Hello everyone! We thought we’d let you know what we are up to these days. Goodall Guitars did not exhibit at the 2012 winter NAMM show in Anaheim, California so we wanted to share a few great NAMM pictures from the past with you that I thought would be interesting. I have lots of photos, and these are just a few of them that I thought would be fun. N.A.M.M. stands for the National Association of Music Merchants which hosts the largest music instrument related show in the United States. The show is designed to connect manufacturers of music related products with retail music stores and dealers.
It was a very difficult decision not to exhibit because we faithfully attended the show for 18 years. Oddly, it is because we are doing well in business that we did not go. We simply are so busy with guitar orders that it was counter productive for us to go. We are presently back-ordered about two years. At the last two NAMM shows, 2010 and 2011, we actually turned down new dealers in order to properly supply the ones we presently have. Remember, it’s just Luke and I who are building eight guitars per month as opposed to the forty guitars per month our larger crew built while we were in Hawaii.
We have many wonderful memories from past NAMM shows. We definitely miss spending time with our Goodall Guitar dealers and our colleagues and friends in the guitar building community as well. But most of all, we were sorry not to be at the show to see the folks who own our instruments. Many of them find seeing Jean, Luke, and I and the beautiful new instruments we build a highlight of their NAMM show experience.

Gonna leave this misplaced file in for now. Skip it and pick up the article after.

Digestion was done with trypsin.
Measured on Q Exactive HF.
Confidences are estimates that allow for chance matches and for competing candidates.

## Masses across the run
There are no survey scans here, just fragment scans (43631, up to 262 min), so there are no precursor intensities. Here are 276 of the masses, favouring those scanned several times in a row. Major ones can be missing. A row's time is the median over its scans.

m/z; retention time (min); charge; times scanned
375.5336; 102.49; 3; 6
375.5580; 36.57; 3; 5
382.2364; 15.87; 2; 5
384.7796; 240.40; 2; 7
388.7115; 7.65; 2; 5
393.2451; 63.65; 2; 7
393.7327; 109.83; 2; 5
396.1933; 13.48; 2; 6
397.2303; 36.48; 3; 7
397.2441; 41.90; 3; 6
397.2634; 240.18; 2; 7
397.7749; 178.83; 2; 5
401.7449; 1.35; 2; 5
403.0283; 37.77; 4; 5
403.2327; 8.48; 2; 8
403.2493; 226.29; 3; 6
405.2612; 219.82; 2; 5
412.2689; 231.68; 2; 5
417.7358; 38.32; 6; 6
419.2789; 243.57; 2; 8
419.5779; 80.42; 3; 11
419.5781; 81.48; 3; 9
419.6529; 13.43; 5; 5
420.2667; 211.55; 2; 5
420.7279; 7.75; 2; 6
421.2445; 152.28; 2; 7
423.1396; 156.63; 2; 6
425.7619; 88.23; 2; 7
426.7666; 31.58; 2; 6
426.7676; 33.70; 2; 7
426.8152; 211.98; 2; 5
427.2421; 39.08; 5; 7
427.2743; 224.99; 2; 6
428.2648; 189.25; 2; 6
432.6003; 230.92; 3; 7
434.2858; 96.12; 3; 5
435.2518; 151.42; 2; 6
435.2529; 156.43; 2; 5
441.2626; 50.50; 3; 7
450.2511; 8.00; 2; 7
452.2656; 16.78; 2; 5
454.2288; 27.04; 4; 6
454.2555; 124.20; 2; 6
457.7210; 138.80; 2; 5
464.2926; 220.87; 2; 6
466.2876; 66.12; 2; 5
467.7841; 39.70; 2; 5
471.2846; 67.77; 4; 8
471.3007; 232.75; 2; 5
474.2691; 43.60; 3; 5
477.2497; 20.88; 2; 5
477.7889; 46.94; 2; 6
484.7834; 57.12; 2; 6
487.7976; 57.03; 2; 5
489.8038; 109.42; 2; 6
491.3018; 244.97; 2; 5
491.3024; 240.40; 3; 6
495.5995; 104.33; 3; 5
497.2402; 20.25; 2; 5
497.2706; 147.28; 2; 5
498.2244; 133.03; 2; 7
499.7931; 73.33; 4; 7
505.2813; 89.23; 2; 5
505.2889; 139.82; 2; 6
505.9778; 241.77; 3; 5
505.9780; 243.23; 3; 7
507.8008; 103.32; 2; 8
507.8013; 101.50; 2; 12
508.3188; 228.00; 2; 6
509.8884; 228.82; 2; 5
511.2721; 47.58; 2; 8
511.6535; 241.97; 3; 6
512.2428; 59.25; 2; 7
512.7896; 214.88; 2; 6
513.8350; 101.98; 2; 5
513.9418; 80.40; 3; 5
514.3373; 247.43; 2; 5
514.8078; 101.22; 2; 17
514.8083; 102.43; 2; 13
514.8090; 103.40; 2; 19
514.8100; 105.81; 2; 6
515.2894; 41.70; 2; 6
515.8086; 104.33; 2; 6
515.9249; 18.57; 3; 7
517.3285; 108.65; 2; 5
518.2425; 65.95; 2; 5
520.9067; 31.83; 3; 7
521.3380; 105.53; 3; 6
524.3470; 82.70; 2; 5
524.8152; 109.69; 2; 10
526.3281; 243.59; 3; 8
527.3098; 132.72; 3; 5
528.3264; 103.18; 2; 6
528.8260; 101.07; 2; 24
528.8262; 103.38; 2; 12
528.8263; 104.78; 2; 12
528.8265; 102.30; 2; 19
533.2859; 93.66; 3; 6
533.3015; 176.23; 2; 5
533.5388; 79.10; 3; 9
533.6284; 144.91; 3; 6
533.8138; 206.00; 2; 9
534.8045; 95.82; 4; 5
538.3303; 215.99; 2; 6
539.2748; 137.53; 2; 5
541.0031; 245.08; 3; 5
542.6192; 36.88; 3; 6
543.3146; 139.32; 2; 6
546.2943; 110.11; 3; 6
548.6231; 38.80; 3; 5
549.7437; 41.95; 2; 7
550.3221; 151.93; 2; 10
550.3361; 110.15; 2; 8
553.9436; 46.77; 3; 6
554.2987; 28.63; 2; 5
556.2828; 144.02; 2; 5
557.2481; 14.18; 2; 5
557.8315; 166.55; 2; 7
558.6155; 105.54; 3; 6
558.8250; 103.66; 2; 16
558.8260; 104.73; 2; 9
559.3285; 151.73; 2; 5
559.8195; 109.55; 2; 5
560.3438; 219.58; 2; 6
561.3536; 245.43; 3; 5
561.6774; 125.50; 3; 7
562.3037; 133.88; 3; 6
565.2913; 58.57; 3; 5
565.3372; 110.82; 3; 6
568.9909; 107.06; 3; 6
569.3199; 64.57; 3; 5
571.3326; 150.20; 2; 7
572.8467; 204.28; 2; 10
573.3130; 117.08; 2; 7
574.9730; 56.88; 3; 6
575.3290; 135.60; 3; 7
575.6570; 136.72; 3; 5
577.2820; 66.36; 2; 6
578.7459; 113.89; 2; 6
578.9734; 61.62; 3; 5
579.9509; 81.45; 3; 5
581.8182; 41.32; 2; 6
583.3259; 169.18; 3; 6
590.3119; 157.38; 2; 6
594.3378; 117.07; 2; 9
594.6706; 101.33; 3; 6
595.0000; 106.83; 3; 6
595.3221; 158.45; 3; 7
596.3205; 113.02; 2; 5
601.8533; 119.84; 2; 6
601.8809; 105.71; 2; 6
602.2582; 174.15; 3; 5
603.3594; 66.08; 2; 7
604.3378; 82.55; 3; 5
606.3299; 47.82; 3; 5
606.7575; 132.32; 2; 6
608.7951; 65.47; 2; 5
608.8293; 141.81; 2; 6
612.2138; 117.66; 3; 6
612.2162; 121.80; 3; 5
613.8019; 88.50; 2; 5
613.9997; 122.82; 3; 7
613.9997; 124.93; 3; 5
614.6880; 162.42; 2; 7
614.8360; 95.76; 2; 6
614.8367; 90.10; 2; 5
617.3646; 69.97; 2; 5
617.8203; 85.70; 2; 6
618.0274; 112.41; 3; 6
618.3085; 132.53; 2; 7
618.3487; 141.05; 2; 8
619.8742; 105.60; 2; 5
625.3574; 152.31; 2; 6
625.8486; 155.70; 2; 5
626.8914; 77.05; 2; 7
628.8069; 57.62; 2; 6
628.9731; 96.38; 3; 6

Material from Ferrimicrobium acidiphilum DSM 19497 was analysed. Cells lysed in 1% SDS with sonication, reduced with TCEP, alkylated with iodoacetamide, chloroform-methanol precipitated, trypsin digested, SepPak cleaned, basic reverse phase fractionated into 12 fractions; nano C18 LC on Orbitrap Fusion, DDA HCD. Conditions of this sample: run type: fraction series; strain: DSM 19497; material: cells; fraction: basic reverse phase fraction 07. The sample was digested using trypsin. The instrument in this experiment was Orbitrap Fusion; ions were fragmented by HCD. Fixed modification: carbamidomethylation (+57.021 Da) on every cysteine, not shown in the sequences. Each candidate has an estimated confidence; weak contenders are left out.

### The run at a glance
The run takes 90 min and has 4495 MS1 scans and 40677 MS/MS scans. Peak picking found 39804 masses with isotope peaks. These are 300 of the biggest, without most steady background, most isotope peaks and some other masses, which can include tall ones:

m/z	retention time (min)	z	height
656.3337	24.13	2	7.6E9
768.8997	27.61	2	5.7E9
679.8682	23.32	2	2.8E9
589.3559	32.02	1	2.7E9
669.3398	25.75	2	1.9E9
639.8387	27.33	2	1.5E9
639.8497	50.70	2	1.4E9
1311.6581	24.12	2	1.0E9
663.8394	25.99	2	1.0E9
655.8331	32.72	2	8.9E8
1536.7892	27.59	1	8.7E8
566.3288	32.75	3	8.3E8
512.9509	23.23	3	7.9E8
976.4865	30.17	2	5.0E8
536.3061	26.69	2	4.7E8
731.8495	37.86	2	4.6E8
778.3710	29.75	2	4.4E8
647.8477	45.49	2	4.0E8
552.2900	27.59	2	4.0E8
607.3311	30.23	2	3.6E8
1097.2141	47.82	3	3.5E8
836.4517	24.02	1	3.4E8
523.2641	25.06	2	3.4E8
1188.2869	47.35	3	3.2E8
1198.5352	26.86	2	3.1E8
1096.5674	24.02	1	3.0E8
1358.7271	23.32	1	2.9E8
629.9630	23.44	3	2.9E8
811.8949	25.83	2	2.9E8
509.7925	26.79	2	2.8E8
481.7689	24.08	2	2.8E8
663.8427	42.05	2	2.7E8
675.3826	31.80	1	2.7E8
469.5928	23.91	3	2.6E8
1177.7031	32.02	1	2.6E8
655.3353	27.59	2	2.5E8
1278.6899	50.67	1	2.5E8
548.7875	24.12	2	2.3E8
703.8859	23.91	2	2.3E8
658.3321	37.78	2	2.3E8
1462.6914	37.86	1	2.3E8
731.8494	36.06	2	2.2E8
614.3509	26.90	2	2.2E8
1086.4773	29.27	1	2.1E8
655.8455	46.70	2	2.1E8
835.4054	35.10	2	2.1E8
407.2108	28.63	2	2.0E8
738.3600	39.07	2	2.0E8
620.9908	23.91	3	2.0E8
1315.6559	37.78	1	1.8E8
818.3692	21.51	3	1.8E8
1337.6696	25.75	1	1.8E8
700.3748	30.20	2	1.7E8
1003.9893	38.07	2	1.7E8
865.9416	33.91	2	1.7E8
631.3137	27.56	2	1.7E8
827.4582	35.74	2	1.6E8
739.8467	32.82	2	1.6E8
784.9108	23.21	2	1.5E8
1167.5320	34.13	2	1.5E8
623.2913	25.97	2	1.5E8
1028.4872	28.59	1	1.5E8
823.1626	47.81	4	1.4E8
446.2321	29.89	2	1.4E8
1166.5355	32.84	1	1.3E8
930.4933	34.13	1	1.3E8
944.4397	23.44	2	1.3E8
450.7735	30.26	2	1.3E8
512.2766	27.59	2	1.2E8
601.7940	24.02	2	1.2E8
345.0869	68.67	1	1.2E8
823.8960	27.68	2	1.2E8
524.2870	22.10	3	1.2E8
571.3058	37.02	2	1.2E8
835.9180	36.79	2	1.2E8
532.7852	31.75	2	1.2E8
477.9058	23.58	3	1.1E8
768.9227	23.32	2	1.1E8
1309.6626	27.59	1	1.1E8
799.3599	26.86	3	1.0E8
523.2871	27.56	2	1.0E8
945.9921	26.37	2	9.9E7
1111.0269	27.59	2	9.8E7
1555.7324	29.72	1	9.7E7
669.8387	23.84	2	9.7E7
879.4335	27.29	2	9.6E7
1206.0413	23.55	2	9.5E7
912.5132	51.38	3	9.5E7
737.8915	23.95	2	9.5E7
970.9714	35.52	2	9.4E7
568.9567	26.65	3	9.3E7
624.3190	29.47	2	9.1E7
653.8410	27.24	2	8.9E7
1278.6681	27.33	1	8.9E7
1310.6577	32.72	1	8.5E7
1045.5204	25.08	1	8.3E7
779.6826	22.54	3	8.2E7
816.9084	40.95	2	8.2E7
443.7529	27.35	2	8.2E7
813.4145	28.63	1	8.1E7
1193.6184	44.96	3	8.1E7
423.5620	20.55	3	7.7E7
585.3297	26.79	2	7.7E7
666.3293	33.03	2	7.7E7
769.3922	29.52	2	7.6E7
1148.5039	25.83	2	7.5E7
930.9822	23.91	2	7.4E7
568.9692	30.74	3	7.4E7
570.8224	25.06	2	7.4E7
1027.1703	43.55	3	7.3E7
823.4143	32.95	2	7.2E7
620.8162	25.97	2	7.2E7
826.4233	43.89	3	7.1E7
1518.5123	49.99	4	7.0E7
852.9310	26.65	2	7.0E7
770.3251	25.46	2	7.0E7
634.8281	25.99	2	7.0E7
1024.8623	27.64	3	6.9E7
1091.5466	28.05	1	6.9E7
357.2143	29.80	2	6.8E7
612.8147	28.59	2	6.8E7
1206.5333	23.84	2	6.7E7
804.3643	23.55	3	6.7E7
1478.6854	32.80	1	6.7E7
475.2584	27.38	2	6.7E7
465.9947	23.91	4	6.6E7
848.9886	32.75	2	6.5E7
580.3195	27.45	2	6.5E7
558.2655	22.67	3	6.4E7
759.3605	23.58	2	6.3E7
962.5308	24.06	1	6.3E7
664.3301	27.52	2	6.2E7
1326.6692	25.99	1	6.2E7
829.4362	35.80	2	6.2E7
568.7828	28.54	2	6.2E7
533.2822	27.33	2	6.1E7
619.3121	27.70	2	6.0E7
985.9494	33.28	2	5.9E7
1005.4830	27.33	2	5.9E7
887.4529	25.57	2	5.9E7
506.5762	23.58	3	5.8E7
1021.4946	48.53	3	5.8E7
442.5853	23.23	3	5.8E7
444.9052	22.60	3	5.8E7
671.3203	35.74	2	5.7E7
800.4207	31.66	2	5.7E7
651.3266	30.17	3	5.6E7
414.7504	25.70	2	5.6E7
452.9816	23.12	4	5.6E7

Goodall Guitars is in it’s 40th year of business and are committed to building the finest sounding, playing and visually stunning instruments available. Thank you for owning a Goodall guitar or for considering a Goodall guitar as your voice to the world.
Hi everyone, I wanted to say thank you to everyone who visited us at the Healdsburg Guitar Festival two weekends ago. I personally enjoyed the show more than NAMM, it’s so much more relaxing and builder oriented. My family and I are looking forward to re-entering the under 100 builders arena again after 17 years in Kailua Kona and I appreciate the warm response we received at the festival. It’s great to be closer to the events, festivals and players than we were in Hawaii.